The Day All the Dots Changed to Green

Monday saw all the red dots disappear from my supervision chart and by the Friday, the last orange dot turned to green. But that day was a melancholy kind of day in a myriad of ways. The day all the dots changed to green was the day I said good bye to Peter.

Peter is a lovely Italian man who arrived at the rehab hospital about a week after myself. I met Peter when I was getting into the hydro pool one day. I needed assistance, so I waited at the top of the pool steps, while the physio came to help me. While waiting, and caught inside my own head, I heard a man’s voice that jilted me out of my reverie, ‘Your’e too young to be here!’ I looked up, the physio coming towards me, but the voice belonged to a small but rotund man desperately clinging onto the side of the pool. The physio took hold of my left upper arm and we slowly went down the steps, one at a time. When I’m in the pool, I’m able to do my program myself, so I start with my side steps from one side of the pool to the other, and back again. I hear the man’s voice again, this time speaking to the physio, ‘What happened to her?’ The physio turned to me saying, ‘Do you mind explaining to Peter what happened?’ So while doing my side steps in the pool, I quickly told this loud Italian man, who I now know is named Peter, that a piece of bone squashed some nerves in my lower back and I lost some ability to walk. I had back surgery and now I’m here to learn how to walk again. Then I didn’t expect what happened next. Tears welled up in Peter’s eyes. I heard Peter’s story over the course of many sessions. When Peter finished in the pool that first time I met him, I heard him asking the physio, ‘Can I come to the pool when she is here?’ Every day until the day before Peter was discharged, we always had overlapping sessions. The physio gave him his wish.

Peter grew up on a farm in Tuscany. He never learnt how to swim. He didn’t have a need to. He doesn’t like the sea and he detests sand. So he didn’t go to the seaside. He really didn’t like getting into the hydro pool. This is the reason why Peter was clinging to the side when he first saw me. But Peter always tried his hardest. He did the exercises without complaining. When the physio asked him to do something, he would always reply, ‘Okay, you’re the boss’. A man in his seventies, who had never learnt how to swim, was learning now how to kick in the water lying on his back with floats around his arms. And he always made me smile. When he made me smile, his face would light up. When he said good bye every day, he always said, ‘I like your smile.’ I found the camaraderie quite amusing, and so did the physio.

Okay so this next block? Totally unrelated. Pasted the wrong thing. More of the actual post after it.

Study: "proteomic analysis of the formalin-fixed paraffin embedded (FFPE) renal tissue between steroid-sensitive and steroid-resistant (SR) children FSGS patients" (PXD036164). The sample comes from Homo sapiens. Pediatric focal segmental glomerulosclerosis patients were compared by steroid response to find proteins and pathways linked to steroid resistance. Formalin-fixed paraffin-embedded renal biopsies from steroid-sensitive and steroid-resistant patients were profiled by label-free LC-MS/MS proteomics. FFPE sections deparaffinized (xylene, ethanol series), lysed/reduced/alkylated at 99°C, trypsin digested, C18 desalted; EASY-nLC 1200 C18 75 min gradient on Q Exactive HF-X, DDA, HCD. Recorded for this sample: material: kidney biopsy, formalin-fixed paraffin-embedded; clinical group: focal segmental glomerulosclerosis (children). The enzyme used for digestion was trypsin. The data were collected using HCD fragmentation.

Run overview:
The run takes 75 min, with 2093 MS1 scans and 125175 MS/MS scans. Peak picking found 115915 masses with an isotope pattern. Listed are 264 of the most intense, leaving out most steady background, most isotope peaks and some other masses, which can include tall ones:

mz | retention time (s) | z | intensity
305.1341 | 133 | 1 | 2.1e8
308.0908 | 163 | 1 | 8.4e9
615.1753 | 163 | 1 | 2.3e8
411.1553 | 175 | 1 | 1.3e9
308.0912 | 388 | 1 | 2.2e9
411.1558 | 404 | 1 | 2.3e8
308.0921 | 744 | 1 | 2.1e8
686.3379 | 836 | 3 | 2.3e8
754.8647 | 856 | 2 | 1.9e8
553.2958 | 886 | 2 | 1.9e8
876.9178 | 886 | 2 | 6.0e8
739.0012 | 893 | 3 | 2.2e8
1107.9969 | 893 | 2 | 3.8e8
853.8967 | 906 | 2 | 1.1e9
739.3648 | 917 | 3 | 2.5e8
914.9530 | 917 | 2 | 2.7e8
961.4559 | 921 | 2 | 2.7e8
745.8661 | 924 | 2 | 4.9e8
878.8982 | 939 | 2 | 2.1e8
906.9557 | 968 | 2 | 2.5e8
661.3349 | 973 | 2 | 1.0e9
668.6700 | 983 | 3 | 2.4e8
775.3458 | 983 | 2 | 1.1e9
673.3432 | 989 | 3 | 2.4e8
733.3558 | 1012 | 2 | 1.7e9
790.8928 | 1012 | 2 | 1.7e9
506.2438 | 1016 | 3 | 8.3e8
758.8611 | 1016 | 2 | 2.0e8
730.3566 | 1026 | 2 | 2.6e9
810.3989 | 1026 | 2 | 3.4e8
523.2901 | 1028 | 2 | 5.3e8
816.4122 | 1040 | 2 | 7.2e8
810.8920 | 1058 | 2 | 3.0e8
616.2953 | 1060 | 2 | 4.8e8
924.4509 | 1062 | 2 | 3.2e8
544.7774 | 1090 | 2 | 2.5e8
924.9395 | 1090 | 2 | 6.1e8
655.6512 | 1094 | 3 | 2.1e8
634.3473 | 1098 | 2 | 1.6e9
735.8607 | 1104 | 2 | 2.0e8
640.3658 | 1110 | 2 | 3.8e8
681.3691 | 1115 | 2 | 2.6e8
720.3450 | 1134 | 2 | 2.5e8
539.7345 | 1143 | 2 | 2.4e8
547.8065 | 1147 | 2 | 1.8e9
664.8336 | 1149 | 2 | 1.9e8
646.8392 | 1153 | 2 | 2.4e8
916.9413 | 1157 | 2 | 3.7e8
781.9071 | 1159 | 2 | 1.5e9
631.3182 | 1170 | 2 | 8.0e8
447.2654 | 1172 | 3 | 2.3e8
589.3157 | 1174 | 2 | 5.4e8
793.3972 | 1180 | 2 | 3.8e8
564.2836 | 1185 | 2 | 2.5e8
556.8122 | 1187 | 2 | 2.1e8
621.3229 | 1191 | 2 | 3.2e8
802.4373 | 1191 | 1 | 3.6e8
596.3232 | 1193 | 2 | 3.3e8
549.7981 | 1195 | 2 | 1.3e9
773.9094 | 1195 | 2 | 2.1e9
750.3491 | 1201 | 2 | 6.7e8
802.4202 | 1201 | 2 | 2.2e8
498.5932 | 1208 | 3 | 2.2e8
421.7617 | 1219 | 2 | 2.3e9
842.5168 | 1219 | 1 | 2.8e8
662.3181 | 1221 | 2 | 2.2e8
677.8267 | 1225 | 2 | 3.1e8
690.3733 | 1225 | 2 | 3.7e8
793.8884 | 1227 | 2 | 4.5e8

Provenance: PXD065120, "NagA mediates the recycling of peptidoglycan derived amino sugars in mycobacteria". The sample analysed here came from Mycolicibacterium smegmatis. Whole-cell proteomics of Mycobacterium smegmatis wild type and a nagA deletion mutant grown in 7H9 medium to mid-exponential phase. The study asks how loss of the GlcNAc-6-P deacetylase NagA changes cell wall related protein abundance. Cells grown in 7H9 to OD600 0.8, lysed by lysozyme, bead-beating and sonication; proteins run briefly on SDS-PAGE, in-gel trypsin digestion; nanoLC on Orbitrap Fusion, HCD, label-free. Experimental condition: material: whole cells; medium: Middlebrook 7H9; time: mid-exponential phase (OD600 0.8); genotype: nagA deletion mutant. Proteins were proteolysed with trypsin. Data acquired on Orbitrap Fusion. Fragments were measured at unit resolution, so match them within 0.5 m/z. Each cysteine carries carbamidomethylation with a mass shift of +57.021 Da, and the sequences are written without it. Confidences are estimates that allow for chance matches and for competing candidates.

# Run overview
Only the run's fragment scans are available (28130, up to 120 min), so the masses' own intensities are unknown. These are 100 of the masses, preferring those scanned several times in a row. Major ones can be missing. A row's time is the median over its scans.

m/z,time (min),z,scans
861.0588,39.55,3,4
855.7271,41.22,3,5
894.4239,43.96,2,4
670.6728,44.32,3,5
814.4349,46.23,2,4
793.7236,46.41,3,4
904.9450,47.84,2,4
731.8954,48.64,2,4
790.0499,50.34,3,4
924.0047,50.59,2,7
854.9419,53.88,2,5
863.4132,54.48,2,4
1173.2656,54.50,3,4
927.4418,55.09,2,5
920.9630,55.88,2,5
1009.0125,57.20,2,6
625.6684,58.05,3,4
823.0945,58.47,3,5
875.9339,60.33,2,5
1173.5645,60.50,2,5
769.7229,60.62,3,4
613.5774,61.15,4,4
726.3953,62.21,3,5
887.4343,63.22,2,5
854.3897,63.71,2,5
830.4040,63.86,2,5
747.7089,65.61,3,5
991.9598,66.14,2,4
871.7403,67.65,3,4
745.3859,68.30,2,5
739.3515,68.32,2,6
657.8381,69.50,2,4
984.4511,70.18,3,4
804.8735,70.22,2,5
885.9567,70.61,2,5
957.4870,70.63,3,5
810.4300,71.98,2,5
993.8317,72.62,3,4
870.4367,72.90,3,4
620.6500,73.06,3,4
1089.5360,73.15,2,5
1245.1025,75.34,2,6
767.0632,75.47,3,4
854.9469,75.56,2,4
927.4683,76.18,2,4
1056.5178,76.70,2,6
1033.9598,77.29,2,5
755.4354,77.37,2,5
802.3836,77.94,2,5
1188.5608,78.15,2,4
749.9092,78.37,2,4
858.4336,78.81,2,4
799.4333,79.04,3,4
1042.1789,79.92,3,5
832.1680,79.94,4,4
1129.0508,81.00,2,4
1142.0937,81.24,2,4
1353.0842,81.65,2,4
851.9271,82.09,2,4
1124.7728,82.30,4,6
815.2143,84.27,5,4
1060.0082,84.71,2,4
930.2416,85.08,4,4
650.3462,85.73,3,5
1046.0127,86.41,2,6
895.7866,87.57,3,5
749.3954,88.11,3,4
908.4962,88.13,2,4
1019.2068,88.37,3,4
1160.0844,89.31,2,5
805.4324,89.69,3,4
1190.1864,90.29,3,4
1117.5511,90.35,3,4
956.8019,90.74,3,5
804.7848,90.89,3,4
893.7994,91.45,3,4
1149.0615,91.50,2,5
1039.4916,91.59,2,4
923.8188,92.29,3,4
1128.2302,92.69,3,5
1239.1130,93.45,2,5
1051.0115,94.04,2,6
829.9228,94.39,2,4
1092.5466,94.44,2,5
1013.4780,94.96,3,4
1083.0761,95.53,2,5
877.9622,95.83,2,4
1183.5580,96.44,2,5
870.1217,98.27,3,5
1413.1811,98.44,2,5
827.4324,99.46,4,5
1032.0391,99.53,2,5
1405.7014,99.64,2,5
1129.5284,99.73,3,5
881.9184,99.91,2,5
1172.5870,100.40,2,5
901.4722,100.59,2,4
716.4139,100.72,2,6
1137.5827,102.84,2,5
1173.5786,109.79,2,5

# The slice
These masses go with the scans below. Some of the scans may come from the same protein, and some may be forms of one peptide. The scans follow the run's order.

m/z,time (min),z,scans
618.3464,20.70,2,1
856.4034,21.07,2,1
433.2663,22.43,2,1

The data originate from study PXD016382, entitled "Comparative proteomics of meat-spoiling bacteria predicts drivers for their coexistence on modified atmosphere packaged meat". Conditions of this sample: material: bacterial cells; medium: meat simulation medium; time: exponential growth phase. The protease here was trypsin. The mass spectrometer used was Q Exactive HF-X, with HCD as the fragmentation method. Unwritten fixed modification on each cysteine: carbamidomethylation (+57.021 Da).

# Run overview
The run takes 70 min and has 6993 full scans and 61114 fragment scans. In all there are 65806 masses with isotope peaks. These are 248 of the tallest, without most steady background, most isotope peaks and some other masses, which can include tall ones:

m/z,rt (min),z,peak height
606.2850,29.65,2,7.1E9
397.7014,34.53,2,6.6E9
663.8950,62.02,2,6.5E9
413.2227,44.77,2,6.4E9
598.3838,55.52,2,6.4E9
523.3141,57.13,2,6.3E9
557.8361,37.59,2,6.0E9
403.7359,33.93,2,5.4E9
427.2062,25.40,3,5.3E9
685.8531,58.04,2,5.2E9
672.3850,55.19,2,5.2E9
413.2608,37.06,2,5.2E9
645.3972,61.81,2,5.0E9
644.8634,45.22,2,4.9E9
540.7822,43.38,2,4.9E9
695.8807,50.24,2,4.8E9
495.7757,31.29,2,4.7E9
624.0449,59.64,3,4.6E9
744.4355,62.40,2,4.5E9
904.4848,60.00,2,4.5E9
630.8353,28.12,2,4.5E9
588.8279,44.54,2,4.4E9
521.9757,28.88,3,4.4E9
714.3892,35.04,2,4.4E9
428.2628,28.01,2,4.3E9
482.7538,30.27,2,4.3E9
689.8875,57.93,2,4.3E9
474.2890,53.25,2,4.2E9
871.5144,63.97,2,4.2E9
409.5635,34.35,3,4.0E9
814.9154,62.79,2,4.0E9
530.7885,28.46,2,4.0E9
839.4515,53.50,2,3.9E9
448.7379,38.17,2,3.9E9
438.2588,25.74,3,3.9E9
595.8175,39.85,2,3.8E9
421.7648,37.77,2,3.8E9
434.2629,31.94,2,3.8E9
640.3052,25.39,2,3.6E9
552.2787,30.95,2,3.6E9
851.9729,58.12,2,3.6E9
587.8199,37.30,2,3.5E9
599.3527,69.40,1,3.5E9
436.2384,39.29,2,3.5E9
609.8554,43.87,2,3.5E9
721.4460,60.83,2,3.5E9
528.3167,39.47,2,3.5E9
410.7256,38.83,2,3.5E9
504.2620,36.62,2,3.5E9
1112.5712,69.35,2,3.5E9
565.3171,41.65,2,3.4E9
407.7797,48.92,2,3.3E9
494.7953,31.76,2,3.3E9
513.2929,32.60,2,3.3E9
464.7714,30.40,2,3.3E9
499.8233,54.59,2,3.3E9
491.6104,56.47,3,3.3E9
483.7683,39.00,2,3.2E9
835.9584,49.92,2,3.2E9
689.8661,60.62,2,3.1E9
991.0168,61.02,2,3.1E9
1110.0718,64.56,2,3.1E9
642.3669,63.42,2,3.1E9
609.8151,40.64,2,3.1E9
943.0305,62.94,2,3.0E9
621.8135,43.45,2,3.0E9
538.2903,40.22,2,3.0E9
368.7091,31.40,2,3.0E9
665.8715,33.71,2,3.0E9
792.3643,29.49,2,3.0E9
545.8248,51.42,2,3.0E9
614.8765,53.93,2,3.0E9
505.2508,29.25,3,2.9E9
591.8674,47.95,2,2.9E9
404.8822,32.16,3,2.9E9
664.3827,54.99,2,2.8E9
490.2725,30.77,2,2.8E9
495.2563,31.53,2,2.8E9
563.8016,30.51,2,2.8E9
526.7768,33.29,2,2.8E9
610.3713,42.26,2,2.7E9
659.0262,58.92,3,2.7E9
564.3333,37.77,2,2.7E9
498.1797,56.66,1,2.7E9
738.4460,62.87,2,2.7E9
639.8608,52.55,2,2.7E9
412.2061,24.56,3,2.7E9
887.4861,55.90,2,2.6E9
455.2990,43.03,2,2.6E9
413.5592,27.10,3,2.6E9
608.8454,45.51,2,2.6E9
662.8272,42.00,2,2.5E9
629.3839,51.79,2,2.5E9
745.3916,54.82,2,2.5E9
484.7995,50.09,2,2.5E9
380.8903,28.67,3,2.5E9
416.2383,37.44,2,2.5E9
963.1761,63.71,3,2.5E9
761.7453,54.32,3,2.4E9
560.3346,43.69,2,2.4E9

The day all my dots turned to green was a Friday. Three weeks post-op. On the previous day, I was getting into the pool, by this stage unassisted, and Peter shouted to me, ‘I’m going home on Saturday.’ The other three patients in the pool then joined in very excitedly that they too were going home. I was the only one who was not. On the Friday, my hydro time was moved to earlier in the afternoon. Beds were starting to empty in rooms around me. There is always a flurry of activity when patients leave. Preparing patients for discharge by 10am, the cleaners quickly and thoroughly wipe down every surface, the nurses change the bedding, prepare new charts, and by 2pm, a new patient is in the room. I was walking to the pool as new patients were arriving. As I was getting into the pool, my physio realised that she had moved me out of the same session as Peter. She asked the other physio present, who is always on land, to phone the nurse looking after Peter to see if he can come early. Fifteen minutes later, Peter arrived. When he entered the pool area, he asked the physio why he was asked to come early and the physio replied, ‘So you can say good bye to Katy’. His face brightened and he made his way into the pool with the help of the physio. And Peter could not stop grinning.

Returning back to my room, the nurse changed the last orange dot that was for showering to green. No longer was a nurse needed to stand outside the bathroom while I had a shower. I enjoyed my first shower for over three weeks where I was completely by myself. It was lovely. There was a big part of me though that really wanted to just go home. Now that all the dots were green and I hadn’t spilt a jug of water for at least two days, surely it was time for me to be an outpatient too? But I knew that two complicating health issues from the surgery still needed managing. So for now, I still needed to be in hospital, but I also knew that my turn would be coming soon.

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